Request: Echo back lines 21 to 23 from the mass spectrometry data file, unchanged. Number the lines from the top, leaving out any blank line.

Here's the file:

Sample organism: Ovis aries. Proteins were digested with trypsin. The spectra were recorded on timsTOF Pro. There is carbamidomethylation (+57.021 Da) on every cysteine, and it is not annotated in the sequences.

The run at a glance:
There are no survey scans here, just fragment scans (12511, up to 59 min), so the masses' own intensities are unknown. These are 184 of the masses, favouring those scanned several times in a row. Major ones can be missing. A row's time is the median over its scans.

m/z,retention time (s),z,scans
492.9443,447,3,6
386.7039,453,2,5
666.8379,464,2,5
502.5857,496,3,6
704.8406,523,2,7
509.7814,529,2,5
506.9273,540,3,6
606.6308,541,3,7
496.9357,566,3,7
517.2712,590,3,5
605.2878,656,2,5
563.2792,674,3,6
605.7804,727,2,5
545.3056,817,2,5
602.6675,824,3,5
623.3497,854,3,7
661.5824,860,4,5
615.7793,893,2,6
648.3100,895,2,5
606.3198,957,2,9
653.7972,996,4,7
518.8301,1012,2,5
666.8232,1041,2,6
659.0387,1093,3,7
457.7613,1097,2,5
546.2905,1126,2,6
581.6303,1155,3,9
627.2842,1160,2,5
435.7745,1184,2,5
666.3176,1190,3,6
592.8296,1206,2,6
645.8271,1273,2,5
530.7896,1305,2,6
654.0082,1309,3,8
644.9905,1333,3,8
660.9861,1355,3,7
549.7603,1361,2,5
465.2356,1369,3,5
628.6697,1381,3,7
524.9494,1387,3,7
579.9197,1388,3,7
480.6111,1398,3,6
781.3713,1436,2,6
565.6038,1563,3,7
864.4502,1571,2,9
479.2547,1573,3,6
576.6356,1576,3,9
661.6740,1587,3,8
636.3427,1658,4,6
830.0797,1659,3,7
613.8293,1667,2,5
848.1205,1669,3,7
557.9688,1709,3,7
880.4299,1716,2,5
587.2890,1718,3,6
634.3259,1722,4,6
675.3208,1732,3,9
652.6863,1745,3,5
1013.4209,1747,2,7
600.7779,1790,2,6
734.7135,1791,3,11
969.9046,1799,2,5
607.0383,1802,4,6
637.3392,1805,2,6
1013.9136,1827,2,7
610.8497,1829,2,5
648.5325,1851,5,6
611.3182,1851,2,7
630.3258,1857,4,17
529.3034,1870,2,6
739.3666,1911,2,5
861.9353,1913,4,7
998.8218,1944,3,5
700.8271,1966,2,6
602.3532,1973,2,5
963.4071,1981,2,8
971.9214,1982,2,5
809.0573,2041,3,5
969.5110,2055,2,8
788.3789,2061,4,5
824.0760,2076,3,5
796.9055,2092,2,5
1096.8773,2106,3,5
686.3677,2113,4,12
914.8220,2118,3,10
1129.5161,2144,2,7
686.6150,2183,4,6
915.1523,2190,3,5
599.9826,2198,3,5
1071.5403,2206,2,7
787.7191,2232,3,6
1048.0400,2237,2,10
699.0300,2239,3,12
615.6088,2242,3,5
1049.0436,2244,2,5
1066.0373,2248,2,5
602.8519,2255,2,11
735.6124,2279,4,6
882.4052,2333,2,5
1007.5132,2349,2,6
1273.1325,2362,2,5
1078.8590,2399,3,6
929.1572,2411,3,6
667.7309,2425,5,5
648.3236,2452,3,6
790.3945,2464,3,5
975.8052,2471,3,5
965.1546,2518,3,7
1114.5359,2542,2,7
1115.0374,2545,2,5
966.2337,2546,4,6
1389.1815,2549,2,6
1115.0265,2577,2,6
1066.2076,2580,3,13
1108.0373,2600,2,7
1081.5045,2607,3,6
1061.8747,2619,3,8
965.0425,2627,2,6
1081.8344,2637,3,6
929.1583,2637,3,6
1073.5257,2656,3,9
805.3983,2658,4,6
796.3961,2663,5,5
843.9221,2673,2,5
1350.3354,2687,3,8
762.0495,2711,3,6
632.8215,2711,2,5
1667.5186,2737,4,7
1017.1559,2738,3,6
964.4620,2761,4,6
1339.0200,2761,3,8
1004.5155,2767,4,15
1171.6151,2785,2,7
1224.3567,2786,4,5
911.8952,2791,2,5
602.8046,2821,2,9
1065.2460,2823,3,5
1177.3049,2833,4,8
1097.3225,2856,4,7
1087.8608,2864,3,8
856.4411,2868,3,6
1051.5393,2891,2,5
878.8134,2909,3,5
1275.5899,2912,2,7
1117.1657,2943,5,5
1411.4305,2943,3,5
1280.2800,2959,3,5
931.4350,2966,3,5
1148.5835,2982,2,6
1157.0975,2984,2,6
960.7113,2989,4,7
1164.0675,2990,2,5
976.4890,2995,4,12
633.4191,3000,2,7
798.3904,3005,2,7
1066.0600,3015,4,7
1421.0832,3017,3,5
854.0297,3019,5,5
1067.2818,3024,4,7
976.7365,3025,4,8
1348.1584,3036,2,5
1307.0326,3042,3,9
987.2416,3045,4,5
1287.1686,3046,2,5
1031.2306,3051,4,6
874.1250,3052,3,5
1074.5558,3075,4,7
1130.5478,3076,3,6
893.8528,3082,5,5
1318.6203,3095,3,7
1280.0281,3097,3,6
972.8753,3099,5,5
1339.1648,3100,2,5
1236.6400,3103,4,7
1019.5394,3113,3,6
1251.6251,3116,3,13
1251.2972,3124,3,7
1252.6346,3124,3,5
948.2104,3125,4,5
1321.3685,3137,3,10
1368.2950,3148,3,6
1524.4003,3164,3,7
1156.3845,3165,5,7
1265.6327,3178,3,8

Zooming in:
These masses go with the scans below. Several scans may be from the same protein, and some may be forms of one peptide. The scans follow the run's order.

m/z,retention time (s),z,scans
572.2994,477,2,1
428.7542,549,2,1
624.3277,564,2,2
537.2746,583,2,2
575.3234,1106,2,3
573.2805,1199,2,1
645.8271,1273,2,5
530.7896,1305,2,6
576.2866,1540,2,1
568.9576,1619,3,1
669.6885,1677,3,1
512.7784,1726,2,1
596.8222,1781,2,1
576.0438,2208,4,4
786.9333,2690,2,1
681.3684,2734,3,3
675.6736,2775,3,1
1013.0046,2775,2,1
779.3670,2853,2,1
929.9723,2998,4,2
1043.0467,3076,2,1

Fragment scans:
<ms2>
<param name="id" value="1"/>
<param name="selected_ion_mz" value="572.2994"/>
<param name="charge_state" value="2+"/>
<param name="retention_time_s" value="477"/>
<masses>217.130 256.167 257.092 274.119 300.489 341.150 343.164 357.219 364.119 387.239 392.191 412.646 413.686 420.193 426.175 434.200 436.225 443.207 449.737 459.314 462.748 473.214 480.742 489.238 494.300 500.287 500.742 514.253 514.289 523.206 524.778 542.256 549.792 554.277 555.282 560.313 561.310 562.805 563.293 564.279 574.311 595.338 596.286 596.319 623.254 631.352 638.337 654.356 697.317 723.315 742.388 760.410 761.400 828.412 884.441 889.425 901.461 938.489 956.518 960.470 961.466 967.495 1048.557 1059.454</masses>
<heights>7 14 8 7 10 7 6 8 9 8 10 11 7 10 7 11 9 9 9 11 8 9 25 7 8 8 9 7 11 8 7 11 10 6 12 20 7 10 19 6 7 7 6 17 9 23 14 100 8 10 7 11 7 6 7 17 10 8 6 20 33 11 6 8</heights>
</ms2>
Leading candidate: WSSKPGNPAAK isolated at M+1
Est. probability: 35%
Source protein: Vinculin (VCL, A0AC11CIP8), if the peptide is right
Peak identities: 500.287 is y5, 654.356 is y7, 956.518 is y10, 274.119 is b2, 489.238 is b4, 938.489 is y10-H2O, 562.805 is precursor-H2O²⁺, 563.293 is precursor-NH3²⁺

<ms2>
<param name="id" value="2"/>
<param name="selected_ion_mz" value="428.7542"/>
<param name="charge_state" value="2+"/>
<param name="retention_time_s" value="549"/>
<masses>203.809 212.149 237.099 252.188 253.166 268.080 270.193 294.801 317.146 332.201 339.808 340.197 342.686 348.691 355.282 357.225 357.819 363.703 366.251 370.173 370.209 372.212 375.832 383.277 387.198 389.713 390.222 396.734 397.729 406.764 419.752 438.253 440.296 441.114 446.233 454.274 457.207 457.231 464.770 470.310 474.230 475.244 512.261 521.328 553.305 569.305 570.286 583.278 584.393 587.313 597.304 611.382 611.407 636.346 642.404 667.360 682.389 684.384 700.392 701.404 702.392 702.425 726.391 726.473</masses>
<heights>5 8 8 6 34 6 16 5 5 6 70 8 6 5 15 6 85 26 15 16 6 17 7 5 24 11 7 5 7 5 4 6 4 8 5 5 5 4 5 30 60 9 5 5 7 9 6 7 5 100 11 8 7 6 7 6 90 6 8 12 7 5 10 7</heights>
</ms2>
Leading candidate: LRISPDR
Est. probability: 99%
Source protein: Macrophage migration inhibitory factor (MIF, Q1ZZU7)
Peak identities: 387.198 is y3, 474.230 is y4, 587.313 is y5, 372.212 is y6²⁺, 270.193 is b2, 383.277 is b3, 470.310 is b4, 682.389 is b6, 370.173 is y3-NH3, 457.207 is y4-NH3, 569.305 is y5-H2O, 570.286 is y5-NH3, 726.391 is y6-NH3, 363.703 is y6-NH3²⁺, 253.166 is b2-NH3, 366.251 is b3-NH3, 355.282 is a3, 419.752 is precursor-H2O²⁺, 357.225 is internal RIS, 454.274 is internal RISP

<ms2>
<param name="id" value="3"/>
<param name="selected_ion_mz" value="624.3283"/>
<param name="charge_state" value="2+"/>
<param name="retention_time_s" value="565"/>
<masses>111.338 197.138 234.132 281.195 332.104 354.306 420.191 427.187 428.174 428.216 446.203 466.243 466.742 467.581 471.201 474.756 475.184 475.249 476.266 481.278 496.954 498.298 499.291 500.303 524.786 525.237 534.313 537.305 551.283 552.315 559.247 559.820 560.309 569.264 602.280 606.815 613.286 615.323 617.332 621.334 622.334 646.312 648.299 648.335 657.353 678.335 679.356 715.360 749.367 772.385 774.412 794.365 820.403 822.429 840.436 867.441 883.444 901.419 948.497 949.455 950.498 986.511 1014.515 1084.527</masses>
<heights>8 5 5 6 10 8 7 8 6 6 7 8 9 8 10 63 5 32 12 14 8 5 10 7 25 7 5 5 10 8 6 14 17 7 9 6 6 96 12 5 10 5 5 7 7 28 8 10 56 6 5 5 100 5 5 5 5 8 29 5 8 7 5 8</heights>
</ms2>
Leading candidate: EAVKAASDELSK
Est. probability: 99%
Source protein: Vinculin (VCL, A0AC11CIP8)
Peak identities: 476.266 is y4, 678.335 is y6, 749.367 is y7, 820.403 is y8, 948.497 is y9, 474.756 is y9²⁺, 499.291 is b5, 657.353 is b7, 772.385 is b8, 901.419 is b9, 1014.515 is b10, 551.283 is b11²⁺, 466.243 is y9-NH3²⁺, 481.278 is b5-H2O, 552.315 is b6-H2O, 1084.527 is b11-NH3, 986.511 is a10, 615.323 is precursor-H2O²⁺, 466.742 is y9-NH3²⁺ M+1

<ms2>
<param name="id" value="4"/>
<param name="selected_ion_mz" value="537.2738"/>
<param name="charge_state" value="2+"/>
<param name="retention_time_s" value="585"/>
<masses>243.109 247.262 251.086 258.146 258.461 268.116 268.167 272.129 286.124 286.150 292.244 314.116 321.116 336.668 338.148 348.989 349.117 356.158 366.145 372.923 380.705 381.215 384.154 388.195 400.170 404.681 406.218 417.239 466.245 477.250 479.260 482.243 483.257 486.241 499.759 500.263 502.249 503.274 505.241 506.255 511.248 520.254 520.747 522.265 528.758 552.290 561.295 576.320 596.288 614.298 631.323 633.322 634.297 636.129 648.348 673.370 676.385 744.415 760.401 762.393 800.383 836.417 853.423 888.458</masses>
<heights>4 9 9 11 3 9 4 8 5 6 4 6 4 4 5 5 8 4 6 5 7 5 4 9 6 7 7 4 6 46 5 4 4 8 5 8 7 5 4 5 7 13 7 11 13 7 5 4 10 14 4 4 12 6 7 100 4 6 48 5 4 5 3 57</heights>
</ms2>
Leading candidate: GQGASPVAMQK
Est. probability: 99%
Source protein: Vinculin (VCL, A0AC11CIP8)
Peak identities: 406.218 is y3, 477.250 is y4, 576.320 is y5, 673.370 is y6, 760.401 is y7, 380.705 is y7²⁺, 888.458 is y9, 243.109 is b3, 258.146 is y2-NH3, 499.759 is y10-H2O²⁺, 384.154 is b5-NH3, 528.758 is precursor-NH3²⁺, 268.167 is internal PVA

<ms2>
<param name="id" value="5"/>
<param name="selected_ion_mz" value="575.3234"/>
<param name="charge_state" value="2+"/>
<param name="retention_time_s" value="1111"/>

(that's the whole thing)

661.5824,860,4,5
615.7793,893,2,6
648.3100,895,2,5